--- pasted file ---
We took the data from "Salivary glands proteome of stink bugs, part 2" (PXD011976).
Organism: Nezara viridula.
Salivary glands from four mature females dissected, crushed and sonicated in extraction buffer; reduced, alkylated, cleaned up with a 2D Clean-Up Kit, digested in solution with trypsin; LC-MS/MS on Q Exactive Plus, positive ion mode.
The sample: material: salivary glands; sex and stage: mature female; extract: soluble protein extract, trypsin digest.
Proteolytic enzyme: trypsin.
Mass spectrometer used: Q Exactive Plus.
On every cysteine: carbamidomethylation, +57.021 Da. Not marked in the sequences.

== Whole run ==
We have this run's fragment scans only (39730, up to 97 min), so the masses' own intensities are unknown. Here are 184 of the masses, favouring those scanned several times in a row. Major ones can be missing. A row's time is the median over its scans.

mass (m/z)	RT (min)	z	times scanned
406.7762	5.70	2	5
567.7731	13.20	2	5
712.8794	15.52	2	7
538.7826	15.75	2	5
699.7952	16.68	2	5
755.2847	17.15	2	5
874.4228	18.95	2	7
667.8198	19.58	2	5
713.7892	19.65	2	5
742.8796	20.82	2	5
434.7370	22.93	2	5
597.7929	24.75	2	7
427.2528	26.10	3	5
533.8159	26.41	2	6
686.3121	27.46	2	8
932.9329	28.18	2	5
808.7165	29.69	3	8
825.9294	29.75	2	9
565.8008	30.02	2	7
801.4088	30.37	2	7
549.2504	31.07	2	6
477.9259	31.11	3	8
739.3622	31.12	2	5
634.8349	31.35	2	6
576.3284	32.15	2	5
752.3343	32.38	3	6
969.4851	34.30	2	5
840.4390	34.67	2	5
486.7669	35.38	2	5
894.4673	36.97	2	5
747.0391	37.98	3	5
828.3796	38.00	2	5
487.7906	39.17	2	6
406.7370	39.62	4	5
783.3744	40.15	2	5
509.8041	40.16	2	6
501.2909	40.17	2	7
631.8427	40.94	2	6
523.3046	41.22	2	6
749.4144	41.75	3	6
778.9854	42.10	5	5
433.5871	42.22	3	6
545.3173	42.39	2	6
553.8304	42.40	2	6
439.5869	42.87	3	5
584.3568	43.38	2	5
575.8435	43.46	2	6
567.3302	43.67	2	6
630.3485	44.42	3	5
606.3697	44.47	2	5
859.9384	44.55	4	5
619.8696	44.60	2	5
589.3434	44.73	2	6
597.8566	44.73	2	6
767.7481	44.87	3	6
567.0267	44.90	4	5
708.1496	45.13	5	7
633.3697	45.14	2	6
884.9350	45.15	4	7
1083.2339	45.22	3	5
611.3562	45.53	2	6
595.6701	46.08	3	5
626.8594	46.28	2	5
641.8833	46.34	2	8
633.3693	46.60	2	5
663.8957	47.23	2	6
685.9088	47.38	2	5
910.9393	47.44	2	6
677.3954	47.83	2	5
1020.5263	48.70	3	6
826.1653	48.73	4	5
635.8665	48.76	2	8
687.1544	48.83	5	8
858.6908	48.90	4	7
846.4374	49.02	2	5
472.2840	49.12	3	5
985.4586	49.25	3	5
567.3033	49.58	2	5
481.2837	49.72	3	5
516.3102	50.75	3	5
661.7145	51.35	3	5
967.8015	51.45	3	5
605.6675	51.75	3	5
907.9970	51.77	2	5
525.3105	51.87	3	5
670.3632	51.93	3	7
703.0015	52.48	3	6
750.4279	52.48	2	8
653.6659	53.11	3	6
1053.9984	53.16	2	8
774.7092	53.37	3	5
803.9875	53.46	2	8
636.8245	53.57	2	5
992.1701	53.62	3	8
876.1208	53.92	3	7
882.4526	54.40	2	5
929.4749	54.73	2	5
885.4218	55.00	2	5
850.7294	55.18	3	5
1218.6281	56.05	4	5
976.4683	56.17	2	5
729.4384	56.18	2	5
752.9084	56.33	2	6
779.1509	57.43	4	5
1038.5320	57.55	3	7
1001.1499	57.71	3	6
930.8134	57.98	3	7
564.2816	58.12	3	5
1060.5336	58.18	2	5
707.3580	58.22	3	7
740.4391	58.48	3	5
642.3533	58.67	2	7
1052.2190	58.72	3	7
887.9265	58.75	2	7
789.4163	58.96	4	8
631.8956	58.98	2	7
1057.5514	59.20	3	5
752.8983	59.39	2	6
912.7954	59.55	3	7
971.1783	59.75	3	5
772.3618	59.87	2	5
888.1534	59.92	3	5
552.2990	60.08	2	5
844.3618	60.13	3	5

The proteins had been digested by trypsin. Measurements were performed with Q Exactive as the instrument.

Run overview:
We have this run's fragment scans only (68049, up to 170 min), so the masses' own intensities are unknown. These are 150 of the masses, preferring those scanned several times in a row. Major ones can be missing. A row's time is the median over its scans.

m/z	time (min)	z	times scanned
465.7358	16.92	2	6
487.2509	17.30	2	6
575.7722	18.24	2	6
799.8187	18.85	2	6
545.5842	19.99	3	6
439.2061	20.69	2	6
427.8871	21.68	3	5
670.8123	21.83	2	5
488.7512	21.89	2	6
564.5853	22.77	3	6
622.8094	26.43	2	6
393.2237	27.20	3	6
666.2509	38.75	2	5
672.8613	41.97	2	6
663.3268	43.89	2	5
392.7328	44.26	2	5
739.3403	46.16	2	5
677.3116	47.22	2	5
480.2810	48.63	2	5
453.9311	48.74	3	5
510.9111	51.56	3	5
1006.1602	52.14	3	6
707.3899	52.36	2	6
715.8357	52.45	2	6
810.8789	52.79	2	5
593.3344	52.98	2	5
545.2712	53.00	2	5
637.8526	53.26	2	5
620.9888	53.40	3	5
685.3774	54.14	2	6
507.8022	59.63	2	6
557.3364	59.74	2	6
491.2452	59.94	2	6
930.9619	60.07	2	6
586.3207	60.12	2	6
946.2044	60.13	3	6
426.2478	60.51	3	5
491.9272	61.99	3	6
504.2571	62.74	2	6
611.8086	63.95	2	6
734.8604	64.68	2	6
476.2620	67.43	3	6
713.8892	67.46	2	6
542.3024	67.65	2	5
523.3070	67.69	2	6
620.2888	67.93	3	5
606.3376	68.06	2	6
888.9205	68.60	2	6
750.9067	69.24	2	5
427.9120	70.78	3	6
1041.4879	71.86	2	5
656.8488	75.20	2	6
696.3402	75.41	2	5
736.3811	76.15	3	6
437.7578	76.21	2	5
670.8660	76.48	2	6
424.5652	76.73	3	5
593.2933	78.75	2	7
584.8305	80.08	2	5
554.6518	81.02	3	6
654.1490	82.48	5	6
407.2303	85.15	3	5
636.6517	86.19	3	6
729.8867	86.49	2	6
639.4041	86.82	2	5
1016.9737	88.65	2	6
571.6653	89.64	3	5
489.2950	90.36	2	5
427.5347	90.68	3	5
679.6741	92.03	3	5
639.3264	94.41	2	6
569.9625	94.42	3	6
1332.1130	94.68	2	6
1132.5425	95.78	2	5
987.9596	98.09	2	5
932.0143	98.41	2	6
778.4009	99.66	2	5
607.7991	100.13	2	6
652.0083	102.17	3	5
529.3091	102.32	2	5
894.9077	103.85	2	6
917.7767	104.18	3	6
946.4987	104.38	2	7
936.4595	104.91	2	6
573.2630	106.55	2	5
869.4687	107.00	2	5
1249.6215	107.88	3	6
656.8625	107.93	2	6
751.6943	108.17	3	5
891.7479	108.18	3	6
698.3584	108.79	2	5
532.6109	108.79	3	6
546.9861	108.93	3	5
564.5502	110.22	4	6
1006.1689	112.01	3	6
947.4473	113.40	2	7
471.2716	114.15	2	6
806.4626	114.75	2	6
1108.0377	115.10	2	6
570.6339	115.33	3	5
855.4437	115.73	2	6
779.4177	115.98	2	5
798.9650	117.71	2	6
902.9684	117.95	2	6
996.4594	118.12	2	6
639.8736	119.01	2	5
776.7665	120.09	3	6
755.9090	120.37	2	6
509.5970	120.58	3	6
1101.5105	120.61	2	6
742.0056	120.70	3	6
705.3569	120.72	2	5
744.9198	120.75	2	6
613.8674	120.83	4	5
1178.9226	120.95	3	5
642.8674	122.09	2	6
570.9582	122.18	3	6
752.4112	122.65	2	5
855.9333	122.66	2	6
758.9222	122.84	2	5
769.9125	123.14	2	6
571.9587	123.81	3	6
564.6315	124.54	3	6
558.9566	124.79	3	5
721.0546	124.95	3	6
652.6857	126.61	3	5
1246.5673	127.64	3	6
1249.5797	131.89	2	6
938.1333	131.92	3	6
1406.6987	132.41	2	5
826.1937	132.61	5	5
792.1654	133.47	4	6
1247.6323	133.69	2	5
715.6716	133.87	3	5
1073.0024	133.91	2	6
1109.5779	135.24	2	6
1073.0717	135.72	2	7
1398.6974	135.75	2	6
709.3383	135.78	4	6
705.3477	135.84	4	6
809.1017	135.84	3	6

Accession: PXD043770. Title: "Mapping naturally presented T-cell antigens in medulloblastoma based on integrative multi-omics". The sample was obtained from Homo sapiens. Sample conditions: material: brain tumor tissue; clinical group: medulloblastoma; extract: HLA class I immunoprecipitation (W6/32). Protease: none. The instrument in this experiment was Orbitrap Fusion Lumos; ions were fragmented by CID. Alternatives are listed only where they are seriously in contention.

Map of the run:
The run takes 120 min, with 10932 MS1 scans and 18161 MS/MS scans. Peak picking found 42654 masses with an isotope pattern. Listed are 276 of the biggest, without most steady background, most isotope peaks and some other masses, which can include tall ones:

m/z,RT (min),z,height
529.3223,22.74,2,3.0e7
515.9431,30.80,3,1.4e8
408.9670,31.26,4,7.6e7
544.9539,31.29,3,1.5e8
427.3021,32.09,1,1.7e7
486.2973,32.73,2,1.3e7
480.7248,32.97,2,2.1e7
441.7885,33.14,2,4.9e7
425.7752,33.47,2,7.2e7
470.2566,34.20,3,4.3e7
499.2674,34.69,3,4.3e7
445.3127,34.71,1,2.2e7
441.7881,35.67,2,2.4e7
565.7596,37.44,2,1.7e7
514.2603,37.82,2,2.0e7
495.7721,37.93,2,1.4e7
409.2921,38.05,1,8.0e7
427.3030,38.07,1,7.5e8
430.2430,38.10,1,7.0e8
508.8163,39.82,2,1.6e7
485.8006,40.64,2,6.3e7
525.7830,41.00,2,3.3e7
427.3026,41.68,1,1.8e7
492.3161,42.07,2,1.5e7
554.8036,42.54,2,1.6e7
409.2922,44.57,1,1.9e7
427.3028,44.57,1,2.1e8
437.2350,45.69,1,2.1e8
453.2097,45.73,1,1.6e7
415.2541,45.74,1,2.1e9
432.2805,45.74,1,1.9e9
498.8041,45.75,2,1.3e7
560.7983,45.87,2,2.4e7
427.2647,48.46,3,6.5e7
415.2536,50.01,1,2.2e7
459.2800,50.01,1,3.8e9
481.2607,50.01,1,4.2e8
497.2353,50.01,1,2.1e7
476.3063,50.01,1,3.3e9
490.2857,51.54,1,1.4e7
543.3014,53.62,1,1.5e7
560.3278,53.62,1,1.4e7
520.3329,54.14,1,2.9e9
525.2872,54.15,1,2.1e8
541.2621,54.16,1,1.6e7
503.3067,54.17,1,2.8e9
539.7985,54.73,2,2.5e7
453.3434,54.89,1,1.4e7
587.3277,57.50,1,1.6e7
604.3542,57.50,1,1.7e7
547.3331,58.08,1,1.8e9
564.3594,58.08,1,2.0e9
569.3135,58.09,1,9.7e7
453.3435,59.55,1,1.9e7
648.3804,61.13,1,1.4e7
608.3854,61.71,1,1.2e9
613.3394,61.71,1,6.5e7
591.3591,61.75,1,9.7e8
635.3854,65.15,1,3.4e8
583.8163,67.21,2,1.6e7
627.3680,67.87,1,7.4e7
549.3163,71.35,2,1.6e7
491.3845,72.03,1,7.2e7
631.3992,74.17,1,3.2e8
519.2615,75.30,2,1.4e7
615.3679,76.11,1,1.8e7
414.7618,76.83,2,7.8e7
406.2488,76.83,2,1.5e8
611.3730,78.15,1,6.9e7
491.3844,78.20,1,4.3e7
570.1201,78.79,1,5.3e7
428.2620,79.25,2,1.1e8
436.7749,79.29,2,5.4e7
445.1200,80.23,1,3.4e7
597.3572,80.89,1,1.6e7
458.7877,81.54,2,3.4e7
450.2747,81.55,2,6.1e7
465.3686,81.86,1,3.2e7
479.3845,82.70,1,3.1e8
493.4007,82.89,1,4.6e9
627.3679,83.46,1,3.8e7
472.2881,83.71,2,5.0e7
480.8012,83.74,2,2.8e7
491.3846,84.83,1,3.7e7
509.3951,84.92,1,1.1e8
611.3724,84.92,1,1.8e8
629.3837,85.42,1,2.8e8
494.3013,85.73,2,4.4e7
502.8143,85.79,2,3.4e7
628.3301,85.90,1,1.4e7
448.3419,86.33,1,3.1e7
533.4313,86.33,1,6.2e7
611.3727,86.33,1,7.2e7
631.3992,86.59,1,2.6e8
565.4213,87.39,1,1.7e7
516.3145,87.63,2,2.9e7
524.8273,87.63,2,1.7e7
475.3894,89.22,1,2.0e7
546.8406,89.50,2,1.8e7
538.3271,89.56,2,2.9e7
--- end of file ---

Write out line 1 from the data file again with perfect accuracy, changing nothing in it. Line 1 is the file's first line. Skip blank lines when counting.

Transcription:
We took the data from "Salivary glands proteome of stink bugs, part 2" (PXD011976).